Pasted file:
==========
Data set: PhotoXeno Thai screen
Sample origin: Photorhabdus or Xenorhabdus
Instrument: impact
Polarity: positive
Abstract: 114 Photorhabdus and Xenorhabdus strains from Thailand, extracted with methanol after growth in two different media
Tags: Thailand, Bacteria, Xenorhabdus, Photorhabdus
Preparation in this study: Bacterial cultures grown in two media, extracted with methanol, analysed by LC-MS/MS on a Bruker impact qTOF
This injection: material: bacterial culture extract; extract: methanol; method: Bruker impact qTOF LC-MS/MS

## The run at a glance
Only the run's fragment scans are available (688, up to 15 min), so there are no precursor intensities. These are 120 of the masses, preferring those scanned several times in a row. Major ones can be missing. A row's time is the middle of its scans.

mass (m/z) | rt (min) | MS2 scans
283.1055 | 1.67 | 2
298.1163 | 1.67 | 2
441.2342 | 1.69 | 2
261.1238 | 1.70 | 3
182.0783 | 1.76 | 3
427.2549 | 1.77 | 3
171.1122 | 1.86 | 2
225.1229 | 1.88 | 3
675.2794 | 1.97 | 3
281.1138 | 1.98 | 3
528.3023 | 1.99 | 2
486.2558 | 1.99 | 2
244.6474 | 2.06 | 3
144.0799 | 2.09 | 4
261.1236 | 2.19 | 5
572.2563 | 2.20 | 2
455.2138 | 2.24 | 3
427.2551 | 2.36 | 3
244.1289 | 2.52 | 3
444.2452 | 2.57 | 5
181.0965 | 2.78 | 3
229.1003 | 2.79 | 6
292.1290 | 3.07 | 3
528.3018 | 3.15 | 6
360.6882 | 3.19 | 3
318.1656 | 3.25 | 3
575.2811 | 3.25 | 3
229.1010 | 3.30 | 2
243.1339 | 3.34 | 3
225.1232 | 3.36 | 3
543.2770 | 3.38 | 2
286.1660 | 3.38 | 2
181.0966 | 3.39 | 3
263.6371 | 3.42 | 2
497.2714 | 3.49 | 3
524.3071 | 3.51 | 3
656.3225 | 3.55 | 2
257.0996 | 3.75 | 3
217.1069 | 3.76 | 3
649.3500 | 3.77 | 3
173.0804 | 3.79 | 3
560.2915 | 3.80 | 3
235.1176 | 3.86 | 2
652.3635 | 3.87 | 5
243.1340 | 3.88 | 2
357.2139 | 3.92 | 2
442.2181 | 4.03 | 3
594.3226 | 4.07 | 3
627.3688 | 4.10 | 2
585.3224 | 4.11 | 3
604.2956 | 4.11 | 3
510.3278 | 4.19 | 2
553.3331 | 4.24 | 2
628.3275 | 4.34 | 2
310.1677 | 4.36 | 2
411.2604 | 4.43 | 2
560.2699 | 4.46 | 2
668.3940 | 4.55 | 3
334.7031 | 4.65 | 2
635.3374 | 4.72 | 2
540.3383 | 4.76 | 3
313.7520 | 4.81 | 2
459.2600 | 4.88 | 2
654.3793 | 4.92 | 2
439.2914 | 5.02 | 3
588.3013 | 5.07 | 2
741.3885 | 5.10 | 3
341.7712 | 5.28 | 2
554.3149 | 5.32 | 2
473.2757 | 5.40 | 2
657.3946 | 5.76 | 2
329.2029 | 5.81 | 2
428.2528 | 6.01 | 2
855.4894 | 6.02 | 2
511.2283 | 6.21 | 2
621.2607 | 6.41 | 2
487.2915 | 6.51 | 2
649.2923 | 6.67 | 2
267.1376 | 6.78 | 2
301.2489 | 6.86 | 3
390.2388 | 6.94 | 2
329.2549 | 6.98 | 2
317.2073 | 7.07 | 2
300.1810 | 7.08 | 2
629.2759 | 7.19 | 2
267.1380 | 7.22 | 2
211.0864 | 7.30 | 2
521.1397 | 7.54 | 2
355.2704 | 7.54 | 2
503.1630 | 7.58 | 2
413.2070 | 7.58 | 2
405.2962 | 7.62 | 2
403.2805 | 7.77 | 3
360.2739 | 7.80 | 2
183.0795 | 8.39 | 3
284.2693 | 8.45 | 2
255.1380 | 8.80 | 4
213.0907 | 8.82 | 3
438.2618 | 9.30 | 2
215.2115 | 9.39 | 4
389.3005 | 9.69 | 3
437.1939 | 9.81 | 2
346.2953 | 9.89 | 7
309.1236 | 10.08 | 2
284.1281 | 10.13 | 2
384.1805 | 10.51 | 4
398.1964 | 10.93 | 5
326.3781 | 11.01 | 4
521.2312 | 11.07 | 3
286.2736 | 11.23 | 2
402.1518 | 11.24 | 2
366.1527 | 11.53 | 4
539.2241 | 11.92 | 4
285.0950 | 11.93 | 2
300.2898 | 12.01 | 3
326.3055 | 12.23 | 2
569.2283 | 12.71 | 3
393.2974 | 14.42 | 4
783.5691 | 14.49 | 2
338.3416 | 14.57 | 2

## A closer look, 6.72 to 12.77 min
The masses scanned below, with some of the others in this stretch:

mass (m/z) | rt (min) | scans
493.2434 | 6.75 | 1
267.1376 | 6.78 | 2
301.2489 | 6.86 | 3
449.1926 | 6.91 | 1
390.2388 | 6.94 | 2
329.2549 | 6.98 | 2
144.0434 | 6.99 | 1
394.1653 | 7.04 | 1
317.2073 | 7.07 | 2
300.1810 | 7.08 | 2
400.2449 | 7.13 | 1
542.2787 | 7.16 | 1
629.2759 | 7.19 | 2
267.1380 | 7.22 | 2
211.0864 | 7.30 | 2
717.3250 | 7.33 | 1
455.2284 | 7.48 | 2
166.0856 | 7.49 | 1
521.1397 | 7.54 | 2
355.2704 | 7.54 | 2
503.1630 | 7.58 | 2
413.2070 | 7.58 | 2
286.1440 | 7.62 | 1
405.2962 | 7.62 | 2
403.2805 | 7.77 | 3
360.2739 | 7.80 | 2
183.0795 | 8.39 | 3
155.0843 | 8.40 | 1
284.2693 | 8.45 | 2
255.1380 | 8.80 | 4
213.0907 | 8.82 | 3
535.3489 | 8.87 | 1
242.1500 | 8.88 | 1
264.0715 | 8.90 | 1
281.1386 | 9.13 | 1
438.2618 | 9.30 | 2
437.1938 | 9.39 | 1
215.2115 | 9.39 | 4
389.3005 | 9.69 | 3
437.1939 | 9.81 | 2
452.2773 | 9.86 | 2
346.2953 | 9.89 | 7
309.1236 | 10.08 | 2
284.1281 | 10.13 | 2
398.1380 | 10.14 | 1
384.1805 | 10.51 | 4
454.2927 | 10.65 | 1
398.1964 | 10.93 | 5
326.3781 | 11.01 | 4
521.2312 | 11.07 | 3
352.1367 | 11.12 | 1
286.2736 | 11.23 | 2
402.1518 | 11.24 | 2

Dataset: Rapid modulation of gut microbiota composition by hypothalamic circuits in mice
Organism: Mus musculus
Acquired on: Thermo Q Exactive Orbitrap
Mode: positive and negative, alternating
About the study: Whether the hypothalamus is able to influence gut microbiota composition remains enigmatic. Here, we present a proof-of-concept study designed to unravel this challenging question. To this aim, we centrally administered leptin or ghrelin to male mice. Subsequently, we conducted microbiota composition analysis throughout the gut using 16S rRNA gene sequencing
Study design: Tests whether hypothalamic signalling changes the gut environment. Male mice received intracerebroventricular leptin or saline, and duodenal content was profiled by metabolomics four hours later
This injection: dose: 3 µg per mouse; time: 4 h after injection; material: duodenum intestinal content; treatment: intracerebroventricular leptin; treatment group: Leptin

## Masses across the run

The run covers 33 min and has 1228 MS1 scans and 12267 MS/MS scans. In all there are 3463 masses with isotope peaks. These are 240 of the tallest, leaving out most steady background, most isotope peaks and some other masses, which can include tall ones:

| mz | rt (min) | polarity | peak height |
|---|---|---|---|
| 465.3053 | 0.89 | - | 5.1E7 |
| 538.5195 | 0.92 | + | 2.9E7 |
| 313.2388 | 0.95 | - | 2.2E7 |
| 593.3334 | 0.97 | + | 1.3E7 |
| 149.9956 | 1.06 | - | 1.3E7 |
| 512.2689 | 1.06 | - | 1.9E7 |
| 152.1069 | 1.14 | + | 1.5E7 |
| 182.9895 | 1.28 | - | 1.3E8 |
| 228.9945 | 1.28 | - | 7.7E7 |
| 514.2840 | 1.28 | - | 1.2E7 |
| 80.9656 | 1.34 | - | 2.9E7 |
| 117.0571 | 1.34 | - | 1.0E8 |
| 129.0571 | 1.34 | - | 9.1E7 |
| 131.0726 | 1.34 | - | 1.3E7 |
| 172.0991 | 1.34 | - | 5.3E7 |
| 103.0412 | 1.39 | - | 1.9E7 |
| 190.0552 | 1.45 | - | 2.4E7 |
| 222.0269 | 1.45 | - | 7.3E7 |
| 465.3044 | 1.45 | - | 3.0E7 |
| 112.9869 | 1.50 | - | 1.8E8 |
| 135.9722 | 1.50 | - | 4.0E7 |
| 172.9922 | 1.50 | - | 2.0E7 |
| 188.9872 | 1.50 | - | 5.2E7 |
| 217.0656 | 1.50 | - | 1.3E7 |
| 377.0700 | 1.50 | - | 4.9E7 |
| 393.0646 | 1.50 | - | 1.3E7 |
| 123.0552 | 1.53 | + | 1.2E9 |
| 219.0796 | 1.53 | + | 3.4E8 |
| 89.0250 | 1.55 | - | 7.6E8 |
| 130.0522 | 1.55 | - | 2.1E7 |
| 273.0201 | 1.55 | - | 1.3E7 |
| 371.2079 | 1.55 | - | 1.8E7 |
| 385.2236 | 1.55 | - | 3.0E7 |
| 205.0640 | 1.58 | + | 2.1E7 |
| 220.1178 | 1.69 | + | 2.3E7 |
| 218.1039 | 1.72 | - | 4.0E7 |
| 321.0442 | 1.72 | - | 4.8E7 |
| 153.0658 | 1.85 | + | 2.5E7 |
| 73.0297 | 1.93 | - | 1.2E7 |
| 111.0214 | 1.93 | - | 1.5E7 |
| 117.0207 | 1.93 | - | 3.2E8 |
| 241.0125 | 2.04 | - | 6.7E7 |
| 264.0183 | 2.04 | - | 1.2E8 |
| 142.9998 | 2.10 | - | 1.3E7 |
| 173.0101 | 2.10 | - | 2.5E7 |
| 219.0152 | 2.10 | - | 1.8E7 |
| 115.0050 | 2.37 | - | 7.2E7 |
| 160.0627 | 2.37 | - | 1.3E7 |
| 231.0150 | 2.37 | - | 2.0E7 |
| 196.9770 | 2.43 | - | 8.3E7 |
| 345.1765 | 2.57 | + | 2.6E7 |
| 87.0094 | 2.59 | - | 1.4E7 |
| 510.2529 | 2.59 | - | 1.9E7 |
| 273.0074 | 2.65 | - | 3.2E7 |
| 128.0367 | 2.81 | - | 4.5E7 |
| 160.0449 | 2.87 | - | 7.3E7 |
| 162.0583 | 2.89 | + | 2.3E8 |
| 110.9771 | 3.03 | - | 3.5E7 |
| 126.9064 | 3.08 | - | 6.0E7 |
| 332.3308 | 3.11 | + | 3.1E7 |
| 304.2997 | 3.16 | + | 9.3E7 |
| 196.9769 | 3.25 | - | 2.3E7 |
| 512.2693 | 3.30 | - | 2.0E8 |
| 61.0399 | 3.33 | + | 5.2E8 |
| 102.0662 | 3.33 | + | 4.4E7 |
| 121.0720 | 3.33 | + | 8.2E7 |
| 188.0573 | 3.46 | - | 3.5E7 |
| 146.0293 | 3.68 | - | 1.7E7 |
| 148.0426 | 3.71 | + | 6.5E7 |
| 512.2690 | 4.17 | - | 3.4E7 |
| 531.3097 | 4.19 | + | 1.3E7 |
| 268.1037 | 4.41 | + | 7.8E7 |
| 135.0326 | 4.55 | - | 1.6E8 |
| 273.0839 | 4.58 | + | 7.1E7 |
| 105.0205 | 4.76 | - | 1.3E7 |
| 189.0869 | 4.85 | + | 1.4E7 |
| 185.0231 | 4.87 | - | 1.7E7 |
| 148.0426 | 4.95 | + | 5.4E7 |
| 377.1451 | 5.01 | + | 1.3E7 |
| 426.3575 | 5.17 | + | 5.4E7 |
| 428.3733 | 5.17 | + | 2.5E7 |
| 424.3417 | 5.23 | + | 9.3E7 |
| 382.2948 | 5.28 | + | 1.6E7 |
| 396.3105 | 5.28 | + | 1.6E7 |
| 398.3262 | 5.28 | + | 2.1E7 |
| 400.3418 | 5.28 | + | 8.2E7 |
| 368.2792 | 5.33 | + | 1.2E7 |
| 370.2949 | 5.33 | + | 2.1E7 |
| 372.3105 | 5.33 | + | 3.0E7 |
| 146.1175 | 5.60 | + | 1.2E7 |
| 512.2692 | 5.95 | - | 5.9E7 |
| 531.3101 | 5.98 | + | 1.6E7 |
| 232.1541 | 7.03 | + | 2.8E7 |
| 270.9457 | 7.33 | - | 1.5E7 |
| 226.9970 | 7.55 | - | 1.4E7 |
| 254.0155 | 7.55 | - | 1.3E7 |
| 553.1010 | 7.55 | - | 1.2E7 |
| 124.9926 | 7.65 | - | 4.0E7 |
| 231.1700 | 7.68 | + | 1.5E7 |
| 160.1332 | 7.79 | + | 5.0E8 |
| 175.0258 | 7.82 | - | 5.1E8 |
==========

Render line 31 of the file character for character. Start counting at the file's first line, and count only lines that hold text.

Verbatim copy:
444.2452 | 2.57 | 5